John G. Geer, a distinguished political scientist, a dedicated teacher and a longtime administrative and academic strategy leader at Vanderbilt University, will take on a new role in the Office of the Chancellor. Geer has been named a senior advisor to Chancellor Daniel Diermeier on key strategic initiatives that promote democracy, free expression and open dialogue—all flagship priorities for the university.
Vanderbilt is marking its 150th anniversary in 2023 at a time when democracy and open dialogue across the country and the globe are under acute threat. The university must act decisively to shore up these cherished values as it charts a course for the future, Diermeier said.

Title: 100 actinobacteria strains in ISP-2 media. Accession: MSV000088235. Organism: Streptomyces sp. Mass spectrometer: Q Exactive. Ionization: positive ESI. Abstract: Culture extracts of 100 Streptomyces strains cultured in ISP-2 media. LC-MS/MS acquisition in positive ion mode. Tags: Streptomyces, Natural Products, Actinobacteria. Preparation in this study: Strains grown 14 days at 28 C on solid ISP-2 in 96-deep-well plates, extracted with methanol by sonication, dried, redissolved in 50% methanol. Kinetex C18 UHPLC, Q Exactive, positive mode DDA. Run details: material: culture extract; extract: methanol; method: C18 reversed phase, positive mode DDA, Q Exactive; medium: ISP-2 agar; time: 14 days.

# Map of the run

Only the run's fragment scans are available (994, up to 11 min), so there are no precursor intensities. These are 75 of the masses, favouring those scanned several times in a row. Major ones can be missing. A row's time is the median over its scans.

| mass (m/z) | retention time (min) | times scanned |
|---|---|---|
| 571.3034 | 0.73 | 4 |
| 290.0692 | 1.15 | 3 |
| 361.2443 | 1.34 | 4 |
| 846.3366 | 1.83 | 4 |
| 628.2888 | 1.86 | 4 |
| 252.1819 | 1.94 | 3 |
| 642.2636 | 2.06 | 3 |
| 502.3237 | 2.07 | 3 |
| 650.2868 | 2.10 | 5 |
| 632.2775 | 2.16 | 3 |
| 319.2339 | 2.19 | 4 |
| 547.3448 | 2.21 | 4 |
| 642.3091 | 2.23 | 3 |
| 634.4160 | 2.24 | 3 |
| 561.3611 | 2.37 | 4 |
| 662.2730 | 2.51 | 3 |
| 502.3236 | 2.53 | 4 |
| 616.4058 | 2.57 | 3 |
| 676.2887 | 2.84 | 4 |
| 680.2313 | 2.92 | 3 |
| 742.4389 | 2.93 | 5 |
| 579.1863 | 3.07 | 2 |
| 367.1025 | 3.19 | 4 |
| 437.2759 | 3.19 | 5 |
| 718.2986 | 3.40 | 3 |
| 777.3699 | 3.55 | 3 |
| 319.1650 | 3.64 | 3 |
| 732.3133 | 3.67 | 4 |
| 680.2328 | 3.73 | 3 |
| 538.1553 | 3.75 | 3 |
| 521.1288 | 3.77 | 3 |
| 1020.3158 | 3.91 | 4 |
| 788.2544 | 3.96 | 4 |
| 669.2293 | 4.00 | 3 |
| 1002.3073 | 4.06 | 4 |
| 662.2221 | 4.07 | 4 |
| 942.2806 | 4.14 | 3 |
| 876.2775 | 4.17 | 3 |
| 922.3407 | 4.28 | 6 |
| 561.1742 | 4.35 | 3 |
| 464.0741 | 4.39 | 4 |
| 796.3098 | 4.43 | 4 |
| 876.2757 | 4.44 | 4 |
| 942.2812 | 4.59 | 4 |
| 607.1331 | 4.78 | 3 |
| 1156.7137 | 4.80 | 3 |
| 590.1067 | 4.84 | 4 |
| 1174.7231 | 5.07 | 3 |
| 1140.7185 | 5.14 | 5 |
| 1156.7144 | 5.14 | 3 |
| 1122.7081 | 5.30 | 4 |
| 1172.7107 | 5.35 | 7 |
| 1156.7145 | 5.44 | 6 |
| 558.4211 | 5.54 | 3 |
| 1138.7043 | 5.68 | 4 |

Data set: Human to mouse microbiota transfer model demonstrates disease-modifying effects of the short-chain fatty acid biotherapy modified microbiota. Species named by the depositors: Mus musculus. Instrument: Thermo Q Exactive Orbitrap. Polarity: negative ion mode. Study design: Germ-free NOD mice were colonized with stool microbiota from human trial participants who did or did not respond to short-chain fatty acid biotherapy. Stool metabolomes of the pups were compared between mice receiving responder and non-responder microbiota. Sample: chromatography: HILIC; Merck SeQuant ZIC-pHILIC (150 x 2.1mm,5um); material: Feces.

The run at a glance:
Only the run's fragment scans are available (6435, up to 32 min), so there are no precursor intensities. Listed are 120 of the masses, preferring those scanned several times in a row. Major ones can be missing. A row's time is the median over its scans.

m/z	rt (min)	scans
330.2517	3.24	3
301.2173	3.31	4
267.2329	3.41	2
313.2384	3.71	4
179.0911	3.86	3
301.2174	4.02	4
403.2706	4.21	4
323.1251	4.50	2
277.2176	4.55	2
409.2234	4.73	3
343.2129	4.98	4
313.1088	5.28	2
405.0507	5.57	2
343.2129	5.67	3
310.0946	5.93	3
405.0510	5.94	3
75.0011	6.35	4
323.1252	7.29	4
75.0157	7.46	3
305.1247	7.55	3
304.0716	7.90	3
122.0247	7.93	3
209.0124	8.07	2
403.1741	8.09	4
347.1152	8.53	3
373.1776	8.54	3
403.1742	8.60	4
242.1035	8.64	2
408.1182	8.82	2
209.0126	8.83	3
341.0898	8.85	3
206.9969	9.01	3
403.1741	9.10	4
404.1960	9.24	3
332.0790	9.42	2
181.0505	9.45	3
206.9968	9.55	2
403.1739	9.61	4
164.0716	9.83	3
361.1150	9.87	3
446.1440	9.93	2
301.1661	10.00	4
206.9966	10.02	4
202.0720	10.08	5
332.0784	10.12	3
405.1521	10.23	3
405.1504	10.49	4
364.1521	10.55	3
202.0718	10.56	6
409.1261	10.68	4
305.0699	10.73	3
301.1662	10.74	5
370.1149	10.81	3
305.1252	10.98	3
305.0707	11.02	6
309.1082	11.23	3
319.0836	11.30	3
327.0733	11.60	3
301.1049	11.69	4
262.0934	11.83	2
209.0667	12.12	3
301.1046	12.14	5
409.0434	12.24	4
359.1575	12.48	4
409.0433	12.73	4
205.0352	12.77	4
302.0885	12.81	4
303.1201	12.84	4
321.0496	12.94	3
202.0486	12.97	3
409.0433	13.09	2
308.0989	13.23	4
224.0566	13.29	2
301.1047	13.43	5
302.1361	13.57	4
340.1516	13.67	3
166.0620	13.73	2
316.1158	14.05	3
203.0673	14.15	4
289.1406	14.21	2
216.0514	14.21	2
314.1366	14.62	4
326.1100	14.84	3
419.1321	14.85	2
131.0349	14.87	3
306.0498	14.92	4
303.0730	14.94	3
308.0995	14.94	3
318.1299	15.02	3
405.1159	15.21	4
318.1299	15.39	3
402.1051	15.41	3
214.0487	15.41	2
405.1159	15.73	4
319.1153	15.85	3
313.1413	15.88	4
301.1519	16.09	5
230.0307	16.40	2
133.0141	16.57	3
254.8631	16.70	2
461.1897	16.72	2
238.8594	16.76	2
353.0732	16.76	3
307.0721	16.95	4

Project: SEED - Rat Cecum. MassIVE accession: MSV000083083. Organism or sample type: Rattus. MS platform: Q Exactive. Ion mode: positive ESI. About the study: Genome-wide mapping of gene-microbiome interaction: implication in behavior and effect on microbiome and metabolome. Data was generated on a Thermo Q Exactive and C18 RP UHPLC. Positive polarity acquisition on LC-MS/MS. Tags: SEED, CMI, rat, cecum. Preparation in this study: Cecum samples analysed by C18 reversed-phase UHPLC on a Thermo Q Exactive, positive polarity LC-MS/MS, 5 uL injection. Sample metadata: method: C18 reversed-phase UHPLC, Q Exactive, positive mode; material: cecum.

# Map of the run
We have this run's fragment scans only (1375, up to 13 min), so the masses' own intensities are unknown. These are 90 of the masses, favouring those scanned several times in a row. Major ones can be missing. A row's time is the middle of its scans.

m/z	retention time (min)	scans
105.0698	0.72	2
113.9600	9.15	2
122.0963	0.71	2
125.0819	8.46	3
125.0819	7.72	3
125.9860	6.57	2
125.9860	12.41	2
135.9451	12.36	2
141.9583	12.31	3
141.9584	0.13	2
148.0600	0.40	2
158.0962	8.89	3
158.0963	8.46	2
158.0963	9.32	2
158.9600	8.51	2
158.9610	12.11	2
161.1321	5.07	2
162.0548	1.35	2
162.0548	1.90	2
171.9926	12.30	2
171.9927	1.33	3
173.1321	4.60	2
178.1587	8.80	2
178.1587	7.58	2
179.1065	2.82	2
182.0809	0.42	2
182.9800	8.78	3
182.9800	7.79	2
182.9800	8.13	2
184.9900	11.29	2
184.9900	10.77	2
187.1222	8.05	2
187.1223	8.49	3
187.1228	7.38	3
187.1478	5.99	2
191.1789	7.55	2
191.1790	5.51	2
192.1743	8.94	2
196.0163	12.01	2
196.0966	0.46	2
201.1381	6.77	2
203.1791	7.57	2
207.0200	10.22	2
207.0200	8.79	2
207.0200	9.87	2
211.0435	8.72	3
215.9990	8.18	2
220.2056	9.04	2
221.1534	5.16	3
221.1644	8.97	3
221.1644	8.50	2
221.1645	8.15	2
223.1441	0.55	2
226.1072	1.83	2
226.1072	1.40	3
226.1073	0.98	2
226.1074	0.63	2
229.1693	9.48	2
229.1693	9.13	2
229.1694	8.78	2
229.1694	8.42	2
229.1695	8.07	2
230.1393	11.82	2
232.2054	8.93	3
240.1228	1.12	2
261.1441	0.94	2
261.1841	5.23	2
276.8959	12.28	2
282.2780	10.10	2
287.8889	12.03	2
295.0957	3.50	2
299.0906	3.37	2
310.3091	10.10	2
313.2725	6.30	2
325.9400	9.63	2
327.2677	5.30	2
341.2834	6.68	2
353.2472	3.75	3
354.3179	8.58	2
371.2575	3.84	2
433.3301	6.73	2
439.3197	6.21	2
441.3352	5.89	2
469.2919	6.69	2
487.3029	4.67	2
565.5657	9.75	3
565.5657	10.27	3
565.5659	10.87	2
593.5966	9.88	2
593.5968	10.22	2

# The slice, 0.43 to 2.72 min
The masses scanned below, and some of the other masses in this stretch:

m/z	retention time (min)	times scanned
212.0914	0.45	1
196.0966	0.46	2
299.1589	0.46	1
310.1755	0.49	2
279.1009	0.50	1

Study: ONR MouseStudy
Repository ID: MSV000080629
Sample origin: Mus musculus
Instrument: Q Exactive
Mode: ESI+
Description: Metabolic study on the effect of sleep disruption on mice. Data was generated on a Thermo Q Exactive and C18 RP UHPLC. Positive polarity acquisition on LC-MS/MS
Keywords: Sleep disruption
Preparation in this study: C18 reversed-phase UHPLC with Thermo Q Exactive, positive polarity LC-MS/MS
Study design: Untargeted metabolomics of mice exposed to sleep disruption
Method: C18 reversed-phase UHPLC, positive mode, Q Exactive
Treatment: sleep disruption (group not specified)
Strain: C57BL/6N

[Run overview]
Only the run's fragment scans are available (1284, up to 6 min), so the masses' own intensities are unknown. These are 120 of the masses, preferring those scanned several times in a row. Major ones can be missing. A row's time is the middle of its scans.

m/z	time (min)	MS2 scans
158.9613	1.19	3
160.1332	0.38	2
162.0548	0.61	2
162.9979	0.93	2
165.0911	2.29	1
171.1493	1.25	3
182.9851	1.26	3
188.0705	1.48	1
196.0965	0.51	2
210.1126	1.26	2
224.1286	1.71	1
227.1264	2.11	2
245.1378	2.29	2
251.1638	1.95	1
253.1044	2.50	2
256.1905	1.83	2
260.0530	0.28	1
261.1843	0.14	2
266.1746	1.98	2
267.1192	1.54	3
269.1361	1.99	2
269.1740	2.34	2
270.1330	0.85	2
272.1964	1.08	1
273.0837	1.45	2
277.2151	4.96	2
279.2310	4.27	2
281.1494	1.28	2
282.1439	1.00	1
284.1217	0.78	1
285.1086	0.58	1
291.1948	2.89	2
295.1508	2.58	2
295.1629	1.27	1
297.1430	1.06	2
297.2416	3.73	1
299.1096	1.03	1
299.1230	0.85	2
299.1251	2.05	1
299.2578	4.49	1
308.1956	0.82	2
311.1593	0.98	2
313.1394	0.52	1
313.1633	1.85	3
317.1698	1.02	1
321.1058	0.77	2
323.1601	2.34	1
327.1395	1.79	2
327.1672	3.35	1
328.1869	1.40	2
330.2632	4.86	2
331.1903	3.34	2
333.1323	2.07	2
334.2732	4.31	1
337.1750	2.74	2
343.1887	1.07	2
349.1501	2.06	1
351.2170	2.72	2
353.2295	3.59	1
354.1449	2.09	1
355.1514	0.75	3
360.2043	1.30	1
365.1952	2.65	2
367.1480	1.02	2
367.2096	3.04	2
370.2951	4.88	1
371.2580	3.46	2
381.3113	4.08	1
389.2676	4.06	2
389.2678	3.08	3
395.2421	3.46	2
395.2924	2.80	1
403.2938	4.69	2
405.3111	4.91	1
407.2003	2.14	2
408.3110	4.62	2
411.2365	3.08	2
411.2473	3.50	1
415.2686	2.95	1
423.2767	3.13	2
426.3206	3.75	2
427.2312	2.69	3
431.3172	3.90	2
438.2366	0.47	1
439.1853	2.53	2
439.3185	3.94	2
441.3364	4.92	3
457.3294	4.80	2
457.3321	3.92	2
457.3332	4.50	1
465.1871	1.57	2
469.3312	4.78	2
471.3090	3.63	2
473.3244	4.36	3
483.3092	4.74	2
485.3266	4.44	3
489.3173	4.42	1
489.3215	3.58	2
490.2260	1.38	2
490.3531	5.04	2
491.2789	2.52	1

“Vanderbilt must be a place where students and faculty feel empowered to ask challenging questions and share bold ideas, and where productive conversation and cooperation take place among those with opposing views. These principles underpin our university and our mission,” he said. “John Geer’s expertise in and passion for our democratic institutions, and his long dedication to advancing our academic mission, make him particularly well-positioned to take on this new role. I am delighted to work more closely with him in the Office of the Chancellor.”
As a senior advisor, Geer will develop strategy and expand efforts to educate the broader Vanderbilt community and the public about current and future initiatives designed to defend and strengthen democracy here and abroad. He also will work closely with the vice chancellor for Communications and Marketing and the vice chancellor for Government and Community Relations to support their work. As part of these new responsibilities, Geer will play an important role in the Dare to Grow campaign, working with the Division of Development and Alumni Relations.